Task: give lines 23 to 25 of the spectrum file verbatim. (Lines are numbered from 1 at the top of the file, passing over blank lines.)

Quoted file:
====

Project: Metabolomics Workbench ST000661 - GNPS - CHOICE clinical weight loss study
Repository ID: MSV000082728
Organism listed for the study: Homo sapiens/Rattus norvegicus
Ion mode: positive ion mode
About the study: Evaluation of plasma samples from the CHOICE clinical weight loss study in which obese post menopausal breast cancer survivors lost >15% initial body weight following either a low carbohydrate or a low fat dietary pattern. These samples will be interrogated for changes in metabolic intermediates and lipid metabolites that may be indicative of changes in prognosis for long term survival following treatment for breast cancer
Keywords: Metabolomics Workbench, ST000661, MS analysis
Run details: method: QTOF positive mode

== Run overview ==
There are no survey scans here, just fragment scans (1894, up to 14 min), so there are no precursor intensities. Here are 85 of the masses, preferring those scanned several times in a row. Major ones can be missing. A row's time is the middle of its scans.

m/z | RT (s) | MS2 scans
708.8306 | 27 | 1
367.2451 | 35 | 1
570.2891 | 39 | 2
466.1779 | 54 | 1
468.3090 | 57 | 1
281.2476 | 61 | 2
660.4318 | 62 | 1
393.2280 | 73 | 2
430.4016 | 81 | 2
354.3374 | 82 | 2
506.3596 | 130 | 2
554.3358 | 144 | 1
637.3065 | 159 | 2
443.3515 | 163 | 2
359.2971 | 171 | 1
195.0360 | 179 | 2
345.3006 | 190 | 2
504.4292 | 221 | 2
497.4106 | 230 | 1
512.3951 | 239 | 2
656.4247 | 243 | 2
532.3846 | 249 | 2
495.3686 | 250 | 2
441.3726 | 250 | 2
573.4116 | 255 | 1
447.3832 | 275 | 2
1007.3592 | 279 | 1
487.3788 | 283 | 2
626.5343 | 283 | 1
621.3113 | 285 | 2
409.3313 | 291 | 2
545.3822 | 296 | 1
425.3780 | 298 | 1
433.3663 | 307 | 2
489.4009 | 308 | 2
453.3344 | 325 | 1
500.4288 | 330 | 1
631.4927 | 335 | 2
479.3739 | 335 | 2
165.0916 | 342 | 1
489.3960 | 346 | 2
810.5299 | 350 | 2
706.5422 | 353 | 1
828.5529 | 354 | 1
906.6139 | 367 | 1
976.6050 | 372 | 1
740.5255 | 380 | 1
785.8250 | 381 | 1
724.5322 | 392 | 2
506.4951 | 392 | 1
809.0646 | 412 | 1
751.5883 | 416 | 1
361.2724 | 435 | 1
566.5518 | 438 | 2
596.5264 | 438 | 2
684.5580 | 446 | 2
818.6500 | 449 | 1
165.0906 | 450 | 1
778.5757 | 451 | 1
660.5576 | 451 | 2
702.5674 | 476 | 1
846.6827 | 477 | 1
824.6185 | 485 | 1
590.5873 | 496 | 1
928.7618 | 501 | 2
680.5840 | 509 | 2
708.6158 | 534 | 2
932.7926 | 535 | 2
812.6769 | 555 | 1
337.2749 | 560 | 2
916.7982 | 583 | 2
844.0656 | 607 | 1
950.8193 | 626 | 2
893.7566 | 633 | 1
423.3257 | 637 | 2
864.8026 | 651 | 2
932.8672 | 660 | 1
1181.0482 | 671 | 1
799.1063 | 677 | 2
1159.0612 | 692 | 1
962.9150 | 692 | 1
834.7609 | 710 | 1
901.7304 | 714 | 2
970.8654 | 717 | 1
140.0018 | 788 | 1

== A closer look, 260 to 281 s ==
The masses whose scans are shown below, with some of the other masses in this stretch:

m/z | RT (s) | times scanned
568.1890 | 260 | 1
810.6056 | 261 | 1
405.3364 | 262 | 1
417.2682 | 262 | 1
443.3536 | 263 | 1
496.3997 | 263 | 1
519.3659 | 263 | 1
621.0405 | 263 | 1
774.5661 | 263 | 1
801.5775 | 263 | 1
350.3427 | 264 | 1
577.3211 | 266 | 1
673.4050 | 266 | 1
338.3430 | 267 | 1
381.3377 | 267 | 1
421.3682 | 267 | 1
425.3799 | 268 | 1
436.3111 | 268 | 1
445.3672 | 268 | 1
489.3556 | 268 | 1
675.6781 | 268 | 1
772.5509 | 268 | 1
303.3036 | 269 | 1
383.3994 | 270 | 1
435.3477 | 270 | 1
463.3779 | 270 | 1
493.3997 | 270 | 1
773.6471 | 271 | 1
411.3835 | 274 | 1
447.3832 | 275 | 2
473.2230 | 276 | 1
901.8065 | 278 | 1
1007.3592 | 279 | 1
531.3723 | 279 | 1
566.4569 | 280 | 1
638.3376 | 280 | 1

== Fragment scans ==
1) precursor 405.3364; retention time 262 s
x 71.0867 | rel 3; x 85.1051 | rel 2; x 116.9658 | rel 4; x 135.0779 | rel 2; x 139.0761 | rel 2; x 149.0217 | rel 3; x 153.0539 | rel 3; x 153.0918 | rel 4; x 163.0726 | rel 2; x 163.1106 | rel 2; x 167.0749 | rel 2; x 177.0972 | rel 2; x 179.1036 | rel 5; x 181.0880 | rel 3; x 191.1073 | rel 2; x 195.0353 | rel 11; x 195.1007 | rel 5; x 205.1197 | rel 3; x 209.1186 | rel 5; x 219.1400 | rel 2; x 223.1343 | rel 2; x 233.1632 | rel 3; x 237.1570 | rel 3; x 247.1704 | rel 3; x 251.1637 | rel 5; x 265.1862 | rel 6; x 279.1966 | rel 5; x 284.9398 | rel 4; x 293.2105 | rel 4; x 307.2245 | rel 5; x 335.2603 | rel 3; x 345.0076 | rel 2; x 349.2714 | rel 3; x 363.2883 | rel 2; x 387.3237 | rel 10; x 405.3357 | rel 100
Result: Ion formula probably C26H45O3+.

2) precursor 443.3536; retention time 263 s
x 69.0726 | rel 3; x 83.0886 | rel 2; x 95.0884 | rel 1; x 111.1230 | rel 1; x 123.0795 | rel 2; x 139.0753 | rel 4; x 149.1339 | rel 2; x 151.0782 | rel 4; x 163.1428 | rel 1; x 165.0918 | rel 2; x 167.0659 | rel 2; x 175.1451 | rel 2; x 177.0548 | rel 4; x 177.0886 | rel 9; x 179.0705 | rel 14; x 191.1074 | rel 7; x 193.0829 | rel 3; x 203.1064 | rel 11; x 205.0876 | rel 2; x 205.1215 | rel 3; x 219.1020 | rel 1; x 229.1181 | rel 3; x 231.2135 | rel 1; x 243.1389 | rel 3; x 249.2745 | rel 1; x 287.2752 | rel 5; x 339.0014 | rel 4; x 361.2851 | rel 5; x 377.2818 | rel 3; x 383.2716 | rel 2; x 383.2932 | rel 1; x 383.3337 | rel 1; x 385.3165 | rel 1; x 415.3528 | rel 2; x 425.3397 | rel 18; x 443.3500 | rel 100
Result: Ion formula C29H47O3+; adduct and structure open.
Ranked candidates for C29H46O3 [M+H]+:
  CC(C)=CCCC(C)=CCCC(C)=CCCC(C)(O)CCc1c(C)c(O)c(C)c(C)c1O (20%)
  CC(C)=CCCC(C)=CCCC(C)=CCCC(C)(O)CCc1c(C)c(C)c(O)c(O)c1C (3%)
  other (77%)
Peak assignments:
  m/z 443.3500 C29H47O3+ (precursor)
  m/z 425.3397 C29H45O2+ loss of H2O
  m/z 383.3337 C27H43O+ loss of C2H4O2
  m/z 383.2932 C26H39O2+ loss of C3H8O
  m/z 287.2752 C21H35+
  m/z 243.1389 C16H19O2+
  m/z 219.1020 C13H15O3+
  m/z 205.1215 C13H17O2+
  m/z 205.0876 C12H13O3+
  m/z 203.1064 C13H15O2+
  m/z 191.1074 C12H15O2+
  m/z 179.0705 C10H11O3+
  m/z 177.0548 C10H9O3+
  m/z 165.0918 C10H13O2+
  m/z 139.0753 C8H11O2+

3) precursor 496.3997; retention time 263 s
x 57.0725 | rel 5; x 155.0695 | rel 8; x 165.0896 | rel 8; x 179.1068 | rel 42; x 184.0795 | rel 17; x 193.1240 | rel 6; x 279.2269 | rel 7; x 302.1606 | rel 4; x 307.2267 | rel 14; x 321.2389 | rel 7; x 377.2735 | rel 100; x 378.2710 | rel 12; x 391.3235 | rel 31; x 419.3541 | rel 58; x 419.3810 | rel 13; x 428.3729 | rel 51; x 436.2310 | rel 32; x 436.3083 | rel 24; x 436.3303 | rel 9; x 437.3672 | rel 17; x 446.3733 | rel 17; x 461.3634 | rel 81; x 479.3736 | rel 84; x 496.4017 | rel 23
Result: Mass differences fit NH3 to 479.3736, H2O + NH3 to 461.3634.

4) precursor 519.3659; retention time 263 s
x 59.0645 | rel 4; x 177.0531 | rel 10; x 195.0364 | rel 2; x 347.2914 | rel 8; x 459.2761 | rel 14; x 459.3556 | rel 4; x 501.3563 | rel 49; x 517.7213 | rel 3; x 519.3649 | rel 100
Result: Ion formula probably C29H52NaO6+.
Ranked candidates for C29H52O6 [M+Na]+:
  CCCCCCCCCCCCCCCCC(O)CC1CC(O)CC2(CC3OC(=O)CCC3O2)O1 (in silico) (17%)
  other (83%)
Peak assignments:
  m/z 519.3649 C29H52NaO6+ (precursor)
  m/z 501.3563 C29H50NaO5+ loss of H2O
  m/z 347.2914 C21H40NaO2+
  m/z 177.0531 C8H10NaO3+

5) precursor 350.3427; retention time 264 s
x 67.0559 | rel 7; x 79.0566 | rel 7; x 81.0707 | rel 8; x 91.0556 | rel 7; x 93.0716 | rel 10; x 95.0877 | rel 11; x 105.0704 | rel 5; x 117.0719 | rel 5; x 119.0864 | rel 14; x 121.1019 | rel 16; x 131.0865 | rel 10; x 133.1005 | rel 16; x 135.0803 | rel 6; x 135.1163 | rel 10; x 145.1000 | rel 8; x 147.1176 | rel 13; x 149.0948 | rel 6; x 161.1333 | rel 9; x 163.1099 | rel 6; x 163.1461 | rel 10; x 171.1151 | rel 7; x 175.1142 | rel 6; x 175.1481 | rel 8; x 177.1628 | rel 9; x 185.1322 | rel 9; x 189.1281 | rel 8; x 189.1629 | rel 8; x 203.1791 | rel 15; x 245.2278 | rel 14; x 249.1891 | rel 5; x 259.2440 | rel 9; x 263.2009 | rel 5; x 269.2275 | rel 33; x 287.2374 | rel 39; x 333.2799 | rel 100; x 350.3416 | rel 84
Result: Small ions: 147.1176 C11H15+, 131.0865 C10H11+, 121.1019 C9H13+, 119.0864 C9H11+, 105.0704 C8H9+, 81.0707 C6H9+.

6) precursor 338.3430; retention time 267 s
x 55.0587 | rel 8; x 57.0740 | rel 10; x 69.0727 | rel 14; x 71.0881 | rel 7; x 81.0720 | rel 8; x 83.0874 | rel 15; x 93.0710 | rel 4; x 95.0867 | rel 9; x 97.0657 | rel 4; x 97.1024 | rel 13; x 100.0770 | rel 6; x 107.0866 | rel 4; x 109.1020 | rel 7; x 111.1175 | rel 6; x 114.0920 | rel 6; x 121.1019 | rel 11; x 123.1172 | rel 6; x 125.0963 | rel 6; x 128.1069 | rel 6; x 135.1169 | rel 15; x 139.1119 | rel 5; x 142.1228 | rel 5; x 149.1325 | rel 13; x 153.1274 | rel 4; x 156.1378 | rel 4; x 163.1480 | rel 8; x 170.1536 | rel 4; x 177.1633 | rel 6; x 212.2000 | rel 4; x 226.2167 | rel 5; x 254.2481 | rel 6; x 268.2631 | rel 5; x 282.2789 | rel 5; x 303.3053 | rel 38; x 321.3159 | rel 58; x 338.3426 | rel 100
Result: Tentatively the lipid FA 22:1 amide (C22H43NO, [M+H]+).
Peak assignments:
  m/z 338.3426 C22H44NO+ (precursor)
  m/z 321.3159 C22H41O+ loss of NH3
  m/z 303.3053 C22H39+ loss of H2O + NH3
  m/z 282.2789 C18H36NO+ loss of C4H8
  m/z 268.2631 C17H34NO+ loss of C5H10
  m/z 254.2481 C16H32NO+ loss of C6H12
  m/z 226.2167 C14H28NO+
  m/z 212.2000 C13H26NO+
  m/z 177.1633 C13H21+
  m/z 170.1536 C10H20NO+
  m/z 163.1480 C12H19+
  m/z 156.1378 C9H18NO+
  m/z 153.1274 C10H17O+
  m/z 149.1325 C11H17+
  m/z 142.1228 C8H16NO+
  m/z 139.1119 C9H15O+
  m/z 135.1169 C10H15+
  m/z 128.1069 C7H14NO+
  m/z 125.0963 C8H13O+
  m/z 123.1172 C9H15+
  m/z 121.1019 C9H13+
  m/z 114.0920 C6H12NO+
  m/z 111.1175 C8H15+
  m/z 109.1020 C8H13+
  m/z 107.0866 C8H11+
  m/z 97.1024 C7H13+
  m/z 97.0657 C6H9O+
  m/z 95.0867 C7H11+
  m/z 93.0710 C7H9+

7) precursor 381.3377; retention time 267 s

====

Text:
637.3065 | 159 | 2
443.3515 | 163 | 2
359.2971 | 171 | 1